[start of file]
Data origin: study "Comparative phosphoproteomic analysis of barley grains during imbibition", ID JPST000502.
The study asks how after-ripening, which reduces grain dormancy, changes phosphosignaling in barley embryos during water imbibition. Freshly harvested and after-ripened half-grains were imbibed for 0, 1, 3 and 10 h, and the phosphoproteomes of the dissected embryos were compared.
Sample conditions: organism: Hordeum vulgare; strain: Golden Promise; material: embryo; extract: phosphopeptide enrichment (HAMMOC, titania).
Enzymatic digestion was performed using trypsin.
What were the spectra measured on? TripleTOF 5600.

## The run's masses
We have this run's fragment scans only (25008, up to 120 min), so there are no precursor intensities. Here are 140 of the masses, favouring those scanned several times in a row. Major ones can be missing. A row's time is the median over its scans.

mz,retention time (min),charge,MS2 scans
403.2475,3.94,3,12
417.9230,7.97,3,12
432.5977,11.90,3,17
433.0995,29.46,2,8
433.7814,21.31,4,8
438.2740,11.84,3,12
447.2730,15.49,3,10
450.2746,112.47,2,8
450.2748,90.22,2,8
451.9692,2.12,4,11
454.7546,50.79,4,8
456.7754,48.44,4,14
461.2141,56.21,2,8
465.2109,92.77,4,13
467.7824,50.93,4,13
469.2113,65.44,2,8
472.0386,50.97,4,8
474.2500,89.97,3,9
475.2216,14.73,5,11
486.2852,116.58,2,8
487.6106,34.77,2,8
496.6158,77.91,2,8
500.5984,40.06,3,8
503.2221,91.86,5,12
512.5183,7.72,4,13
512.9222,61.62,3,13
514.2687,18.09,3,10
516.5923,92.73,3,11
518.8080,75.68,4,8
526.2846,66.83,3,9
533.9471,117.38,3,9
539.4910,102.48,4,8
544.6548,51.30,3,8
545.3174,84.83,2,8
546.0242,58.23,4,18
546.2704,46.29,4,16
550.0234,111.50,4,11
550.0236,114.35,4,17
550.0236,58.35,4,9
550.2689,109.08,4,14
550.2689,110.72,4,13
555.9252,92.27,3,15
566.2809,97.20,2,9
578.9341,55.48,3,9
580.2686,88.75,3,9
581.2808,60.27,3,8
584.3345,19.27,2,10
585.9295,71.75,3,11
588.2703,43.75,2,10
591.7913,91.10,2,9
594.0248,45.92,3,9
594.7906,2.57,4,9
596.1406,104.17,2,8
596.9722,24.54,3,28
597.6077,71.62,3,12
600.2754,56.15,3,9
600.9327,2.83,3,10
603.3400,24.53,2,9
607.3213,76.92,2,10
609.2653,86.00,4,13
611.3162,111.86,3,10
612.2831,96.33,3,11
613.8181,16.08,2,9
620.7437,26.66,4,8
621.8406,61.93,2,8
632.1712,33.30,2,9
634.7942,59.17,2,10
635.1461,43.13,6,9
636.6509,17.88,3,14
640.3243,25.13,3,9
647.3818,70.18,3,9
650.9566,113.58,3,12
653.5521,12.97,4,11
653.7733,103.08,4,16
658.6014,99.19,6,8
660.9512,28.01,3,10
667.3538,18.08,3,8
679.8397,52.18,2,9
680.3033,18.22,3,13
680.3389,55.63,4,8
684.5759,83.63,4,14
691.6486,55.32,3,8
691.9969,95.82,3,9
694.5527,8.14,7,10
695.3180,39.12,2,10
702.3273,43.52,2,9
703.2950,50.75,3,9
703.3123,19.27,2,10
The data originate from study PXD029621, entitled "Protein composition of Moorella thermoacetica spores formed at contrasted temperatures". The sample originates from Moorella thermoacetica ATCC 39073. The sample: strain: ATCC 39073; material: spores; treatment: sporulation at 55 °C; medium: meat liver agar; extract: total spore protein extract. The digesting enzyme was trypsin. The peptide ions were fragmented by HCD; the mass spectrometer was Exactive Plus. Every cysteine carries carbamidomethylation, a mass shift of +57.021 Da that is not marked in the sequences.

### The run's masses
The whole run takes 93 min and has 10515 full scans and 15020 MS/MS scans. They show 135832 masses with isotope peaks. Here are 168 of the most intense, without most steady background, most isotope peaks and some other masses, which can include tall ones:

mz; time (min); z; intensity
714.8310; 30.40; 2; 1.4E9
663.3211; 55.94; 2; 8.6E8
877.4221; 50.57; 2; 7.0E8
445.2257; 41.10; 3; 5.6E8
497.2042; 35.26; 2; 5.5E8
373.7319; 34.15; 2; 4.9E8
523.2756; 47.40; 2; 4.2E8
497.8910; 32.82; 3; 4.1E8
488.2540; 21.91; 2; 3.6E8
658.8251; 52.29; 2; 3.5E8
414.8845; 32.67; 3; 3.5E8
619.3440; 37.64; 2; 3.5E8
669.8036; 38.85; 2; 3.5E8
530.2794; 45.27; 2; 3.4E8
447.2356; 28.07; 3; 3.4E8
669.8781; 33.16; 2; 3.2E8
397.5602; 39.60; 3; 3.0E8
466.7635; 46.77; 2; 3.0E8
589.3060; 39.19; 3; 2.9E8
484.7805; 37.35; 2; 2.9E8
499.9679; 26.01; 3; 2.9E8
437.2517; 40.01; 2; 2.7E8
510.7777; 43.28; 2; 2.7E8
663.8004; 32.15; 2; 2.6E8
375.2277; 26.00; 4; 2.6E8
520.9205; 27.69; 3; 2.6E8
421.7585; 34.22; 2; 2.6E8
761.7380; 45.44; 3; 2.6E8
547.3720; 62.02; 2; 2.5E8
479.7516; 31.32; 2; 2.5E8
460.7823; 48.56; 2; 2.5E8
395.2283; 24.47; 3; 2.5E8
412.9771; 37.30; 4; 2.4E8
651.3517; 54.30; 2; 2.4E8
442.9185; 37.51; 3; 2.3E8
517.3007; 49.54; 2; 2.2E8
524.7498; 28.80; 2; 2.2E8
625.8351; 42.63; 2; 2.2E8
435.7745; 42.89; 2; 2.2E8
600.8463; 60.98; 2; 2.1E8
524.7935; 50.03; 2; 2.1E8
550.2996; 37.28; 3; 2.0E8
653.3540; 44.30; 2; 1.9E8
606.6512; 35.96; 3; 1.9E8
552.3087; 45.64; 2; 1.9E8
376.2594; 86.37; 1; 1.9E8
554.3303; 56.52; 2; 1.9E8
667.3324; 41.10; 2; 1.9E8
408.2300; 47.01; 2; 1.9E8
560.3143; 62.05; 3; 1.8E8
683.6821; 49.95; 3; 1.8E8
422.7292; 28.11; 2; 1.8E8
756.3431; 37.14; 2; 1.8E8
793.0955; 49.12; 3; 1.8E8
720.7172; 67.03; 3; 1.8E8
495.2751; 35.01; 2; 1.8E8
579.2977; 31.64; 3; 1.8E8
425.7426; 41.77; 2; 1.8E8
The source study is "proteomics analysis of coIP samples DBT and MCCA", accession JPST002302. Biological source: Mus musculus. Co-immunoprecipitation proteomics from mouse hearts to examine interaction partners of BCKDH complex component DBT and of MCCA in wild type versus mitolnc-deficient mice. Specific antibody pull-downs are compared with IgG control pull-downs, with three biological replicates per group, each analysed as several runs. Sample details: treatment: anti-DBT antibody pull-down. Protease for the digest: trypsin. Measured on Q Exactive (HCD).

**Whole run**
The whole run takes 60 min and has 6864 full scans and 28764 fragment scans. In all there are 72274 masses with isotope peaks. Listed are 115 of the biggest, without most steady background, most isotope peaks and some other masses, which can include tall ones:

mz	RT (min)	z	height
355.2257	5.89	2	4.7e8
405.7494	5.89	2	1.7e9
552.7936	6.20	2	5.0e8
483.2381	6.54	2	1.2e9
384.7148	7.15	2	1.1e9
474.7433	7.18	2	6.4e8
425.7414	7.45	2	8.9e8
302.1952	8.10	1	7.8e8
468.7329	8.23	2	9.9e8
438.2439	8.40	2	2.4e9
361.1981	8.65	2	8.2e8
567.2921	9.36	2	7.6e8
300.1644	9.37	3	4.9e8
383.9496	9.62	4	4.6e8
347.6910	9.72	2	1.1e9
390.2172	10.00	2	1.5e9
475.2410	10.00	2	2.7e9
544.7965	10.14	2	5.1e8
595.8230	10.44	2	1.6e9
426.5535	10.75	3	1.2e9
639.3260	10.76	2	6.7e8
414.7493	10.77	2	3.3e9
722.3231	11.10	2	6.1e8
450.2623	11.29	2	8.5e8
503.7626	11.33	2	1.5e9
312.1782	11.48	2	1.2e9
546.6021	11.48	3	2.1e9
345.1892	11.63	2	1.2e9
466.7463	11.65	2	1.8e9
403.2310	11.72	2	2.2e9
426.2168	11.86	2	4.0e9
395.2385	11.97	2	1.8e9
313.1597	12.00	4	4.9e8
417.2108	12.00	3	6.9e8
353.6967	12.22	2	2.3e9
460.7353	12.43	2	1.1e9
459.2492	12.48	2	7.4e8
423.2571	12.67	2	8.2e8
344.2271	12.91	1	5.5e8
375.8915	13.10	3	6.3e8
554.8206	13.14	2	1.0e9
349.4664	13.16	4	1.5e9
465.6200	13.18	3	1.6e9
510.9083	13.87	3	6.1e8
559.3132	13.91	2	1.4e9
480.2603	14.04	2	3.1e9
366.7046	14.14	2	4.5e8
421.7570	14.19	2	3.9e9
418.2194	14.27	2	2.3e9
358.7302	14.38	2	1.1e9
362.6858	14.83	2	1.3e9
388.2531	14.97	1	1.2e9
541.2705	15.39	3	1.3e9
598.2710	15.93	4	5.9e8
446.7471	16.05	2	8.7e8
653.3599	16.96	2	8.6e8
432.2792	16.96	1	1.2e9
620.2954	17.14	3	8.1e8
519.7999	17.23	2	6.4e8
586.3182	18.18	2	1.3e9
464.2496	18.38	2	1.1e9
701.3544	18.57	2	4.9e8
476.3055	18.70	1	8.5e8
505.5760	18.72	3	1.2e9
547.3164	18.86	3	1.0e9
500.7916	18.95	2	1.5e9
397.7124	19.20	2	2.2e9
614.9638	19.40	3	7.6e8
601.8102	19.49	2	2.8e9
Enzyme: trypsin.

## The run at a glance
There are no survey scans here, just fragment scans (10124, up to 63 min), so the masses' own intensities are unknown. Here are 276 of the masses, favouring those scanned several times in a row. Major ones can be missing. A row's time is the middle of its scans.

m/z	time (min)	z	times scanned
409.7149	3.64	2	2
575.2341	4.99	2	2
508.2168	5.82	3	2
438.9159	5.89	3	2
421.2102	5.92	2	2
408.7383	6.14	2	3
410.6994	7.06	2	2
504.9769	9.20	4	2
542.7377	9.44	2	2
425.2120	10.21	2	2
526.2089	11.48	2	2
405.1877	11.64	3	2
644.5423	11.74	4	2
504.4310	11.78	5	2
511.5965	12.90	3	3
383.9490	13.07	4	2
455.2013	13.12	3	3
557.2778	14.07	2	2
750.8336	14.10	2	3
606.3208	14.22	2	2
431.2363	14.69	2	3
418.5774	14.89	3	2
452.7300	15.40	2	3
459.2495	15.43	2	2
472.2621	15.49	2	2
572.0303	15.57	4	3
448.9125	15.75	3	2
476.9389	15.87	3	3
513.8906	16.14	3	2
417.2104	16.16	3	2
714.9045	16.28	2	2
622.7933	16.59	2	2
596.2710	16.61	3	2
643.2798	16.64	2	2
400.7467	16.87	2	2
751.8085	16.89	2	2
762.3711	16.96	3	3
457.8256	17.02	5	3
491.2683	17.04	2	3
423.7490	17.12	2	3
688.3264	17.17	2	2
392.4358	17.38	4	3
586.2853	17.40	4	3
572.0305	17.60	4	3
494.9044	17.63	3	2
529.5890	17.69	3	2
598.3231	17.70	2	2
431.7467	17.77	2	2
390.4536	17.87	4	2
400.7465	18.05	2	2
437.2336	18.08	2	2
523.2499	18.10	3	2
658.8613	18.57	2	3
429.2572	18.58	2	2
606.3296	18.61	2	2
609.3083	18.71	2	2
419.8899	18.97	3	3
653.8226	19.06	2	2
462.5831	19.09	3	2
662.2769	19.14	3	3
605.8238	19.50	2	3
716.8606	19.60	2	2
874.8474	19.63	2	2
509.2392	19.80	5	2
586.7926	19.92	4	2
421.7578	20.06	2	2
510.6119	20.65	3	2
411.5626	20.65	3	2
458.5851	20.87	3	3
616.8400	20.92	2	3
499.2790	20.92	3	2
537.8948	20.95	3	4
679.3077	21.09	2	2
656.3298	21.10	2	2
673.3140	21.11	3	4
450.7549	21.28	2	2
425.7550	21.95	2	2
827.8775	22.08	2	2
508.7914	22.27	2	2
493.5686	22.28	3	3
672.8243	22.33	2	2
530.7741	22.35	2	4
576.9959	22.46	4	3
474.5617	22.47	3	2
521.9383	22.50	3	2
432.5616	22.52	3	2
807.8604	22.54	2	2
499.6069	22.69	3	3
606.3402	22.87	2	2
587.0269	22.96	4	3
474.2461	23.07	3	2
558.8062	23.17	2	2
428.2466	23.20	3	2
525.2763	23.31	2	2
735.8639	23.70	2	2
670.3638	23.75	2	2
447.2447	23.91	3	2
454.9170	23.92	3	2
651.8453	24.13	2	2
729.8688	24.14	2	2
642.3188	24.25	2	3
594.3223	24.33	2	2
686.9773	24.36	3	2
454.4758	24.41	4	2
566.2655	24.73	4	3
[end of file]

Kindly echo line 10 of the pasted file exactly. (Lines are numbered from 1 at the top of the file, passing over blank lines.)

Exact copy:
417.9230,7.97,3,12